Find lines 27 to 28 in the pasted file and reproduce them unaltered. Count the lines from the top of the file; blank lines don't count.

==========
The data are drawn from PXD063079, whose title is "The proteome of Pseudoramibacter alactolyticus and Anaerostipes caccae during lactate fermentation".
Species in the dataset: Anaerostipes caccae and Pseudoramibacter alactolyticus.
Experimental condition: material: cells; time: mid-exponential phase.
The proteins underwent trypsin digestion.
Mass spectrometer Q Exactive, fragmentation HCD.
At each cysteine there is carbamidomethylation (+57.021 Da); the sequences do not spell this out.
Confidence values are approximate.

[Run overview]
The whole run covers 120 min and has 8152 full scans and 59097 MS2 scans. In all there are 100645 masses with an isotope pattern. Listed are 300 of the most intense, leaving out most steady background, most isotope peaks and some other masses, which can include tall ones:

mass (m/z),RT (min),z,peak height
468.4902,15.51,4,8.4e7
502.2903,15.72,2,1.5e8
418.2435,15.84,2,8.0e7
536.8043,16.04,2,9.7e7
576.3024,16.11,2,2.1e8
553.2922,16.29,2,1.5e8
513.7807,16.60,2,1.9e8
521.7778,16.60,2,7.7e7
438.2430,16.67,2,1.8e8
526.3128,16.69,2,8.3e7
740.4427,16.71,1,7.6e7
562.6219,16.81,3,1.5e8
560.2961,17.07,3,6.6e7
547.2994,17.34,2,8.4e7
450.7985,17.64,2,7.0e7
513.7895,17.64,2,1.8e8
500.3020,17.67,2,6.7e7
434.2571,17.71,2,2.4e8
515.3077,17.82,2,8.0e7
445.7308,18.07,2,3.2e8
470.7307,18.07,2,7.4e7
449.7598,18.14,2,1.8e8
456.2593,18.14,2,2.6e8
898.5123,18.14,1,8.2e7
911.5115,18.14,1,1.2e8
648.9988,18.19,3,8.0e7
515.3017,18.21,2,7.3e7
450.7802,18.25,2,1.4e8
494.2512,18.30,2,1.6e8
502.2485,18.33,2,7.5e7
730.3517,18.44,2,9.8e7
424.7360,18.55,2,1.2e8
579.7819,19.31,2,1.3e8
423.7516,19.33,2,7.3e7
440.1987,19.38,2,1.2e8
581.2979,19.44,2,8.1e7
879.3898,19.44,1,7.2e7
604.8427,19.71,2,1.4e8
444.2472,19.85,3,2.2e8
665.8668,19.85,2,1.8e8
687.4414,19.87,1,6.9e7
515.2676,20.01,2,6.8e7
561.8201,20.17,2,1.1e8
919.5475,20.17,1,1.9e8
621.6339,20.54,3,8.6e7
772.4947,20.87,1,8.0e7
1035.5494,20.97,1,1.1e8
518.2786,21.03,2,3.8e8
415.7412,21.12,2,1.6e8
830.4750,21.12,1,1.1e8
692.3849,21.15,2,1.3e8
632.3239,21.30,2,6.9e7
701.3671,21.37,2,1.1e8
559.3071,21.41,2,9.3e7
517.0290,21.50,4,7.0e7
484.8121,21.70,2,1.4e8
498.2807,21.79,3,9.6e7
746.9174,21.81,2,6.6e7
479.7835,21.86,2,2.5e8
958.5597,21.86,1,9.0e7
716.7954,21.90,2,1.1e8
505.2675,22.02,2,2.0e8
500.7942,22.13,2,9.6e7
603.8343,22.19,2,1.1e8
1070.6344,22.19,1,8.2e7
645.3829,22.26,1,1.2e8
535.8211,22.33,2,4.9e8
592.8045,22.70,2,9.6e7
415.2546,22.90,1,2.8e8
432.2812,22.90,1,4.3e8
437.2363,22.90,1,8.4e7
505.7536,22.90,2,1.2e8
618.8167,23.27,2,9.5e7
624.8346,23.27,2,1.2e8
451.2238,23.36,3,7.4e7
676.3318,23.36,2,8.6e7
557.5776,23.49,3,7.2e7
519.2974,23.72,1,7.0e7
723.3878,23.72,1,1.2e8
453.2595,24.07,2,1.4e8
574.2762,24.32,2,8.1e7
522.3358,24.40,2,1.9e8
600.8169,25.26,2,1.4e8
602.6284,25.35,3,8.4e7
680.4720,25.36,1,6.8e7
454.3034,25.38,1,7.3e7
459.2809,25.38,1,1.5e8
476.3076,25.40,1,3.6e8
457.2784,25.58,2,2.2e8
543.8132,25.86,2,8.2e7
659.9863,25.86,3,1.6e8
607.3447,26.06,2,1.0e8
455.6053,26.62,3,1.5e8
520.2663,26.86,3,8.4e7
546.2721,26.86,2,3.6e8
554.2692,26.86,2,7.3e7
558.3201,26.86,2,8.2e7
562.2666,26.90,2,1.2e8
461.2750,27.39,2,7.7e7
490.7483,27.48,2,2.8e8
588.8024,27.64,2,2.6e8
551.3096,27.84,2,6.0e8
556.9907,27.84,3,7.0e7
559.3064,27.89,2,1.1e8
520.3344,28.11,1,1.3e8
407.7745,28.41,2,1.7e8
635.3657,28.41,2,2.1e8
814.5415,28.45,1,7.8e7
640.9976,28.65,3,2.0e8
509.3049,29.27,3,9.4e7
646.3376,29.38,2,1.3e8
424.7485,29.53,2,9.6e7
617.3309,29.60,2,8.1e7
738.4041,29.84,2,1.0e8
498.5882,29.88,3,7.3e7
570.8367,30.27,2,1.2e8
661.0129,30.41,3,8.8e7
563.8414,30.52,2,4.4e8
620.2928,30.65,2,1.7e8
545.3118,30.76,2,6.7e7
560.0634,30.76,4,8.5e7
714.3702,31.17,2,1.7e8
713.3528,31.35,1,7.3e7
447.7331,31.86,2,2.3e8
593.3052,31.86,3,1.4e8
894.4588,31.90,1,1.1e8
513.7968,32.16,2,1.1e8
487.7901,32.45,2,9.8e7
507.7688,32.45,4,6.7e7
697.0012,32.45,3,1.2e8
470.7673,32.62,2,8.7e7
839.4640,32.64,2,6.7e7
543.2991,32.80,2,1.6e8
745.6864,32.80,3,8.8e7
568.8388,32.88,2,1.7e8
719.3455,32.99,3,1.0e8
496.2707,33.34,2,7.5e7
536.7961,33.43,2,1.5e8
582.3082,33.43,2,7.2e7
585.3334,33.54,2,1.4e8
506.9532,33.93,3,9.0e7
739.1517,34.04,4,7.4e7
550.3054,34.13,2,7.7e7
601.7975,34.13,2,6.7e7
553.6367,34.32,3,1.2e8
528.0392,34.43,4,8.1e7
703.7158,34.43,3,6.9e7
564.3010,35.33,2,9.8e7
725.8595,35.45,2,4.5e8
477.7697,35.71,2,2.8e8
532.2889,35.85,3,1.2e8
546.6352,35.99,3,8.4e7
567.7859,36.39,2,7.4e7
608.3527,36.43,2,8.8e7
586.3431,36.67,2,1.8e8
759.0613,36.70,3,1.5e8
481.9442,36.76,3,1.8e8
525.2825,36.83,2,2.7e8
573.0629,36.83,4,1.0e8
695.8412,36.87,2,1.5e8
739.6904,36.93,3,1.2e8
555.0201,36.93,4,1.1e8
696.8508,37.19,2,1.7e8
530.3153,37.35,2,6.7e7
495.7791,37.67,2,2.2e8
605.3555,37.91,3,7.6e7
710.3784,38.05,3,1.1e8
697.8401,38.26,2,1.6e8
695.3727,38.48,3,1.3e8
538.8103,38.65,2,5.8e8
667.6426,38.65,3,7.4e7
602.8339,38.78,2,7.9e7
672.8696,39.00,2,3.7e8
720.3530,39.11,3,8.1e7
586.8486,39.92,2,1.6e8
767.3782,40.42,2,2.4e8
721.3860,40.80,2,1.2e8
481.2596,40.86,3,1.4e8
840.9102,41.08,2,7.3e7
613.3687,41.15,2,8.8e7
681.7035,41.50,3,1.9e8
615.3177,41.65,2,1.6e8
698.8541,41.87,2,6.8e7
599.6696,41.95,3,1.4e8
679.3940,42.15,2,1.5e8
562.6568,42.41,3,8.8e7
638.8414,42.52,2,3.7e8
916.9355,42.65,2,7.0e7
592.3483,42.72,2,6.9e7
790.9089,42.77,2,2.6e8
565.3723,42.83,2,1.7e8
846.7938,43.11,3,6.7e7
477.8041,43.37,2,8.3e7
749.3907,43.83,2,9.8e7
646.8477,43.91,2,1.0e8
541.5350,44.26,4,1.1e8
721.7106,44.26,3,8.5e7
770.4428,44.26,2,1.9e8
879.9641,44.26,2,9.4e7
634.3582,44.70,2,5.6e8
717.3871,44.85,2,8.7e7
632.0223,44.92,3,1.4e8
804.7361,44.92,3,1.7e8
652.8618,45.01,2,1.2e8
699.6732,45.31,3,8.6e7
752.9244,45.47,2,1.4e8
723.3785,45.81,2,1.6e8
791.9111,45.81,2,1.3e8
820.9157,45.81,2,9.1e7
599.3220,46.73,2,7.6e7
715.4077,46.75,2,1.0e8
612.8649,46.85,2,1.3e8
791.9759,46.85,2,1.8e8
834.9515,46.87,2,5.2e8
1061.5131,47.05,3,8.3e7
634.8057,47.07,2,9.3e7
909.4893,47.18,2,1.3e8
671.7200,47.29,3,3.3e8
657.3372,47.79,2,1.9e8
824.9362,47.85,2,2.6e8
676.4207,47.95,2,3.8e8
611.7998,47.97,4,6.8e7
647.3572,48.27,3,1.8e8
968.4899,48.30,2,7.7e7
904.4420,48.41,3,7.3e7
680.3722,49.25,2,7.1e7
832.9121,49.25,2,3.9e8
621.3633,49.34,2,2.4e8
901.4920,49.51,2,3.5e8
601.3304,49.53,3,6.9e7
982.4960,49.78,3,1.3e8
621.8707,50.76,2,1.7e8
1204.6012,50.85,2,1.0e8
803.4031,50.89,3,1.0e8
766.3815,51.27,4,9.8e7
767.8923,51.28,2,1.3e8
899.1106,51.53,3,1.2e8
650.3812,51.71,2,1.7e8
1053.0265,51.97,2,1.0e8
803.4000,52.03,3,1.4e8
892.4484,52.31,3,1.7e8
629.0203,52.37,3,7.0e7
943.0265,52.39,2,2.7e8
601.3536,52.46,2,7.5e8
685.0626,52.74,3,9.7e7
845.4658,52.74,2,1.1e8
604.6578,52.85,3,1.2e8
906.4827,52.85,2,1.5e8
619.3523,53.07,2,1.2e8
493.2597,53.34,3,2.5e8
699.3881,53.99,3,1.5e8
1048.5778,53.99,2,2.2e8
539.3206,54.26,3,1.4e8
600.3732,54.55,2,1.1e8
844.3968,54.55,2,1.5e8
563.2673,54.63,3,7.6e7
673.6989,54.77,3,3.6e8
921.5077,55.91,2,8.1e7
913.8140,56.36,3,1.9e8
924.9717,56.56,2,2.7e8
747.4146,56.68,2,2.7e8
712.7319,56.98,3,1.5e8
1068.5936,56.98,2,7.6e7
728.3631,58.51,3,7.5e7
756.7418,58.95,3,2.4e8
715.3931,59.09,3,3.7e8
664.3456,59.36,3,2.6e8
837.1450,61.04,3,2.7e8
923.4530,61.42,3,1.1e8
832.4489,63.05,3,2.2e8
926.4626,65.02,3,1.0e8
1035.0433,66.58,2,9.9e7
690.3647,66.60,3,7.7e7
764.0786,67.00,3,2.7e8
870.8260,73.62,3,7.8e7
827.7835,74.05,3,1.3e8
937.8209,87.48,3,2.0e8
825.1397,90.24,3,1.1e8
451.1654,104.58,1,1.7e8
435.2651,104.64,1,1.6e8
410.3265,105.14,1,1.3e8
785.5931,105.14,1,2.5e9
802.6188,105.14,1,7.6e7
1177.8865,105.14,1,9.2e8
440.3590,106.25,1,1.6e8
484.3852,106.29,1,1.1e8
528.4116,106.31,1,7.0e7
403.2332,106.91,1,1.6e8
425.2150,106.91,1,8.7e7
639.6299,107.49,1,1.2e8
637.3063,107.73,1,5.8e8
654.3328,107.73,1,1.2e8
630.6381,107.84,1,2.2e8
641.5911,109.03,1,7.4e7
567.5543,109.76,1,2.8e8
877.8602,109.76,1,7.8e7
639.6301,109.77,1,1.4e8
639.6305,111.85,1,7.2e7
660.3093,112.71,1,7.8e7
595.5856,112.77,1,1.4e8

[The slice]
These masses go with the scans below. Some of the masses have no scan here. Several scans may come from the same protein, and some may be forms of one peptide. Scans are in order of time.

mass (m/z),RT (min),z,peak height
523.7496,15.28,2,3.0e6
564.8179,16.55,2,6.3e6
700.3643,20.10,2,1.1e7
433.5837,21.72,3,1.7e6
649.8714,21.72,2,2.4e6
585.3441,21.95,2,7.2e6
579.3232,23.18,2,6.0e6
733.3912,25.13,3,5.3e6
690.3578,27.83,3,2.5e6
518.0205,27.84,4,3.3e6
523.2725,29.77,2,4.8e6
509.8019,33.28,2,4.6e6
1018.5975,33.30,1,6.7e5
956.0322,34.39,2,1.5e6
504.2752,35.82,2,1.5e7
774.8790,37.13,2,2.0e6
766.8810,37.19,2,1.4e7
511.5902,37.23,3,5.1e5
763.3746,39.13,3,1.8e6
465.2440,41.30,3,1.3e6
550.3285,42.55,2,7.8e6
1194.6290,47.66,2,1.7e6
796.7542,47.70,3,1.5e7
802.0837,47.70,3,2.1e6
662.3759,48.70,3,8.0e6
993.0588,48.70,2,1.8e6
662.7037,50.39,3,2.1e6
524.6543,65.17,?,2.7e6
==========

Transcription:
500.3020,17.67,2,6.7e7
434.2571,17.71,2,2.4e8